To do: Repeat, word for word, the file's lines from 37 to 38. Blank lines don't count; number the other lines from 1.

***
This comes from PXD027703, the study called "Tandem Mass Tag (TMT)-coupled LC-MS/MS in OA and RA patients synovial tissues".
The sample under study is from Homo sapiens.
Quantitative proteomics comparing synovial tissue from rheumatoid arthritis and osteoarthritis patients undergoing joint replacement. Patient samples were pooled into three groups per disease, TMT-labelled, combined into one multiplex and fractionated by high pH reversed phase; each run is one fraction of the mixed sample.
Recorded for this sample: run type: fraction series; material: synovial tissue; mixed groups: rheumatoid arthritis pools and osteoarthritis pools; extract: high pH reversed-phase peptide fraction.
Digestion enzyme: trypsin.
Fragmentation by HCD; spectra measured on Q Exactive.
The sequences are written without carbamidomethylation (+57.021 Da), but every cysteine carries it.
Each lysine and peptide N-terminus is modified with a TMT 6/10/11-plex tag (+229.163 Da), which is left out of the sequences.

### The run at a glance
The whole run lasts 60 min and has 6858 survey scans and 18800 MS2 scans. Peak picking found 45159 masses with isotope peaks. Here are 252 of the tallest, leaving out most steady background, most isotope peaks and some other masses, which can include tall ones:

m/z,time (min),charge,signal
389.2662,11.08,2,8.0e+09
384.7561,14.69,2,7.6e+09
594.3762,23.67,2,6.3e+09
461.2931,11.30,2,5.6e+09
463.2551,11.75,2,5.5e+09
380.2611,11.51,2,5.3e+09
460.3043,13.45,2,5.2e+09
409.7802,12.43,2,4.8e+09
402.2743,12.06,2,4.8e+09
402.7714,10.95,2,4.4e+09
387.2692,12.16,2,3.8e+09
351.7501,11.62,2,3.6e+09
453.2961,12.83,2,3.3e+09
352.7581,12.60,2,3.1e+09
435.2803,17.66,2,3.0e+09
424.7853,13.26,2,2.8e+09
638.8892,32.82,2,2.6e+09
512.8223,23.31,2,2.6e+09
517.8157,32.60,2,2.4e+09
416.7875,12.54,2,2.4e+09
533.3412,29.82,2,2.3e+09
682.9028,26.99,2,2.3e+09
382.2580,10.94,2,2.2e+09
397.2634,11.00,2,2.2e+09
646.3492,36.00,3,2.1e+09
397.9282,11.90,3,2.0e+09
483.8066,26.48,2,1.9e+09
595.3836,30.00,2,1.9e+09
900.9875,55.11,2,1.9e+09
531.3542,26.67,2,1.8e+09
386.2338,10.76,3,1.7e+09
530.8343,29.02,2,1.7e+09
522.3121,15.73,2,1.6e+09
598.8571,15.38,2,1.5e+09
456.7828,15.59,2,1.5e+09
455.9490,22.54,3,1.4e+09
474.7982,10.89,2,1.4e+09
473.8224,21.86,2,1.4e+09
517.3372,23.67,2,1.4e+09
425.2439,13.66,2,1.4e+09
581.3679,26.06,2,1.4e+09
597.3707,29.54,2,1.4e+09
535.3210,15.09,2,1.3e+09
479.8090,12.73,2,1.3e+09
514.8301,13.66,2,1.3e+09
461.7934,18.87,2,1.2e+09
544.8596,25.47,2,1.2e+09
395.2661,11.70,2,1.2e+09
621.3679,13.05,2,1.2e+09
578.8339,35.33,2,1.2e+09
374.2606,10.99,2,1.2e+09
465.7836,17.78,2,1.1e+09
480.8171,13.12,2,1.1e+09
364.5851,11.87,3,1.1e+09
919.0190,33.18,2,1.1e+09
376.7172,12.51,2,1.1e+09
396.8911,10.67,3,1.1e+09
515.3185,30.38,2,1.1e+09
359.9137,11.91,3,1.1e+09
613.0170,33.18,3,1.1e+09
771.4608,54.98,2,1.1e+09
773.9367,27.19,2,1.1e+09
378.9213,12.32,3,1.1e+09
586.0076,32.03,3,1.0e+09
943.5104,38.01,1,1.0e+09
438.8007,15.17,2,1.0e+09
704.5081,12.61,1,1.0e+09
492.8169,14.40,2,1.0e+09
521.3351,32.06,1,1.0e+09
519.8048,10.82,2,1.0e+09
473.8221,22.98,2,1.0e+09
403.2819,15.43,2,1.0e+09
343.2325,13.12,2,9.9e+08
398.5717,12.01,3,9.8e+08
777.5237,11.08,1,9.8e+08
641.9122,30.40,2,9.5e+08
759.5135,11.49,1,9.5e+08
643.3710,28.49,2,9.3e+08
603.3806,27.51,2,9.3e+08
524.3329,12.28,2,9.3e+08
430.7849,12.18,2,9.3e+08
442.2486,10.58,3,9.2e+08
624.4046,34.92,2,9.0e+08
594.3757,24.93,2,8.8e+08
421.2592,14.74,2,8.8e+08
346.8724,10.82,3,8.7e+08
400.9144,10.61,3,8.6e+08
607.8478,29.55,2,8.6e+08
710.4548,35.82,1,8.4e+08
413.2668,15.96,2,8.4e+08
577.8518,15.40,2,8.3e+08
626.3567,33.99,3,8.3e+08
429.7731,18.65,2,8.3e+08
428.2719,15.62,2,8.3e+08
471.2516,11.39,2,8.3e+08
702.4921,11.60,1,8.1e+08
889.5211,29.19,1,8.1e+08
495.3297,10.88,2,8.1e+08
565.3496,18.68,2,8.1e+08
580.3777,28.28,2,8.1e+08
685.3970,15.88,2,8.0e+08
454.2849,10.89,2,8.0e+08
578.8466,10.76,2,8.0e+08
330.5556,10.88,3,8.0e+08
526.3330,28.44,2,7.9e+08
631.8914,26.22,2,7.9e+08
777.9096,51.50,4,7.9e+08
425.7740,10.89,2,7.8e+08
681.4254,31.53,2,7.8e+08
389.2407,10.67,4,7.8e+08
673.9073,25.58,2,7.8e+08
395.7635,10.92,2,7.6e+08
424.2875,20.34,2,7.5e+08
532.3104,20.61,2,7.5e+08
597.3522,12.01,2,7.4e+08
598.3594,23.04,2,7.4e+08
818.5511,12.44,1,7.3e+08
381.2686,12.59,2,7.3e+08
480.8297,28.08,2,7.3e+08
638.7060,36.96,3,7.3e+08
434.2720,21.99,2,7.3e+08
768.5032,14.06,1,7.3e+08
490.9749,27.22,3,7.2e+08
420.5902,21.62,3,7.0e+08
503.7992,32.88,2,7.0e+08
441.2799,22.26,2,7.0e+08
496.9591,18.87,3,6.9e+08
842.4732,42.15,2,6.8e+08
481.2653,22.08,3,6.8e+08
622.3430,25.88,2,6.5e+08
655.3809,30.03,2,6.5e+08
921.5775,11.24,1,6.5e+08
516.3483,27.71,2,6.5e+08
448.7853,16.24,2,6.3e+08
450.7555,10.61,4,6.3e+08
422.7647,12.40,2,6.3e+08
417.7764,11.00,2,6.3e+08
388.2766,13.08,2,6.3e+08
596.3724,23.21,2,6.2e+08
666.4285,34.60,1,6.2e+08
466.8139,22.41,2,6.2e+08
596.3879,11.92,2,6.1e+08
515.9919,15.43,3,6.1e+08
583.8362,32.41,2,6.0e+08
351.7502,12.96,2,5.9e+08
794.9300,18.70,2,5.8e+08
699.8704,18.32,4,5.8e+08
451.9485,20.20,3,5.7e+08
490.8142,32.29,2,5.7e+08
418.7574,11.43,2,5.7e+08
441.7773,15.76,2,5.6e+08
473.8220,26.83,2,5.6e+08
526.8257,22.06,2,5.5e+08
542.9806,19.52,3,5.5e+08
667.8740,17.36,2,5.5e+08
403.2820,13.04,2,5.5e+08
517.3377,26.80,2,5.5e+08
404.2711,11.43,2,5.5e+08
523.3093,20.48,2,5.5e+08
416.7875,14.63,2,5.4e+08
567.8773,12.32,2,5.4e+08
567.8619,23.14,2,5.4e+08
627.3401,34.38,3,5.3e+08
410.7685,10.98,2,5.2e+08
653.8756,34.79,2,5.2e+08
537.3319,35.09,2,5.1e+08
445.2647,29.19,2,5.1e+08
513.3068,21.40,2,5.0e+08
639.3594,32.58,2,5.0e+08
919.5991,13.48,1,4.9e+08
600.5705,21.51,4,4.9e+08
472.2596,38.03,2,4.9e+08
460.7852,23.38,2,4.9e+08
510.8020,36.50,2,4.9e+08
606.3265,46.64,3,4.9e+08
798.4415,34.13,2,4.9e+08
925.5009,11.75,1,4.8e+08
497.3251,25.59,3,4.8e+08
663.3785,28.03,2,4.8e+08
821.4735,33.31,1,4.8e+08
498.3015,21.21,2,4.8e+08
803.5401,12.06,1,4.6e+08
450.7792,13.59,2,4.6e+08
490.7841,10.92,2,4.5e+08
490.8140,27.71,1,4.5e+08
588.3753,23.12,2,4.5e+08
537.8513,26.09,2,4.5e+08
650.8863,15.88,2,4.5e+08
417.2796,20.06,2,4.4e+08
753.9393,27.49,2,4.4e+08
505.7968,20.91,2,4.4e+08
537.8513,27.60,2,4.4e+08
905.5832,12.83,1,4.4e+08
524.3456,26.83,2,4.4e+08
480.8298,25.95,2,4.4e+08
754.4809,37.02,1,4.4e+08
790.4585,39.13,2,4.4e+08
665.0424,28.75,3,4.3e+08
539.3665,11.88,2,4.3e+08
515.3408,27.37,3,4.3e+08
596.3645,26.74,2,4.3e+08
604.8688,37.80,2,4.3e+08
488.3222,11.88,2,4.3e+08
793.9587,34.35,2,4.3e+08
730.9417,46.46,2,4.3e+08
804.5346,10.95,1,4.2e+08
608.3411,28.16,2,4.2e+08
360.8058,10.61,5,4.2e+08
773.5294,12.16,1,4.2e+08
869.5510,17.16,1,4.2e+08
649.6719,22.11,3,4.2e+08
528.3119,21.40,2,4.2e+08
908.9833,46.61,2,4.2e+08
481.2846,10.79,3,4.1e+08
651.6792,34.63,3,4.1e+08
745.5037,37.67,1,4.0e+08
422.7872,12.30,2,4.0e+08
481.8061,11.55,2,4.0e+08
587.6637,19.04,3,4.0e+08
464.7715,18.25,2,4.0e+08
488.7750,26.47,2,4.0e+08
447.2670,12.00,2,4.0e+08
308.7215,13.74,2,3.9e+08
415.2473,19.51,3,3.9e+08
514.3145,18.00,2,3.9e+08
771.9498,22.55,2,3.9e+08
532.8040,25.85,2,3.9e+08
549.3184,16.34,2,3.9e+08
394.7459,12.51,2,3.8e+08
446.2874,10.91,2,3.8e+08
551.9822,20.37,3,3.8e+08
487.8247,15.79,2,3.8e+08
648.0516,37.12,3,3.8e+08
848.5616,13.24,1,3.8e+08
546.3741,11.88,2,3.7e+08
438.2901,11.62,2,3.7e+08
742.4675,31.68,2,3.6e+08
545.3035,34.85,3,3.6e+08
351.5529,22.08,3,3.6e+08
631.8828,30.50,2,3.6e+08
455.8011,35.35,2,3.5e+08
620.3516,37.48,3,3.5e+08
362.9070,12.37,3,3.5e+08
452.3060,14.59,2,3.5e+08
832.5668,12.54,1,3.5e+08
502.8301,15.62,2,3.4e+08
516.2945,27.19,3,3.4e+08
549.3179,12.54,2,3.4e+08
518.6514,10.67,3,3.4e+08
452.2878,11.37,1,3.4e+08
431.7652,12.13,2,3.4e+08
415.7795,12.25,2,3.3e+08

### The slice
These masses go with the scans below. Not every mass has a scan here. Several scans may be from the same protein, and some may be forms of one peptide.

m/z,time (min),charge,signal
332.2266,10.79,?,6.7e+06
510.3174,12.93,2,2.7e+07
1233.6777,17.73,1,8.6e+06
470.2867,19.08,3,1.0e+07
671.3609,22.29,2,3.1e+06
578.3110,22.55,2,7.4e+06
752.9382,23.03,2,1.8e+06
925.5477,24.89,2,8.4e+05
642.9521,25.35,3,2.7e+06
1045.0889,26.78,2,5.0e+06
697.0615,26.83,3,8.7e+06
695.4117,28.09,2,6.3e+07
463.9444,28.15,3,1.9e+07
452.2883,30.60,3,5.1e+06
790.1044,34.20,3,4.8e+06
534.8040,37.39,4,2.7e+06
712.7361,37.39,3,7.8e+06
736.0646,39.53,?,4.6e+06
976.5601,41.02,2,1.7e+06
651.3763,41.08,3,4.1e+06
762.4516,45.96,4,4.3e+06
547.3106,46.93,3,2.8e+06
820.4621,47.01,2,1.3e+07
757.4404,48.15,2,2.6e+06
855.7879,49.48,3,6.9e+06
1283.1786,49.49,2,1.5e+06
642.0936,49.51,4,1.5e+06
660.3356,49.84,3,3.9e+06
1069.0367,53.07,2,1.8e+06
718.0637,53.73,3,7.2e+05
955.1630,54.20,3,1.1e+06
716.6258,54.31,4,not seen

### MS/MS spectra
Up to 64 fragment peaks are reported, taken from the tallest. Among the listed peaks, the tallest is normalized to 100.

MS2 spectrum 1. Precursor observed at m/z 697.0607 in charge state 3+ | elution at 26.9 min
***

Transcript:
397.9282,11.90,3,2.0e+09
483.8066,26.48,2,1.9e+09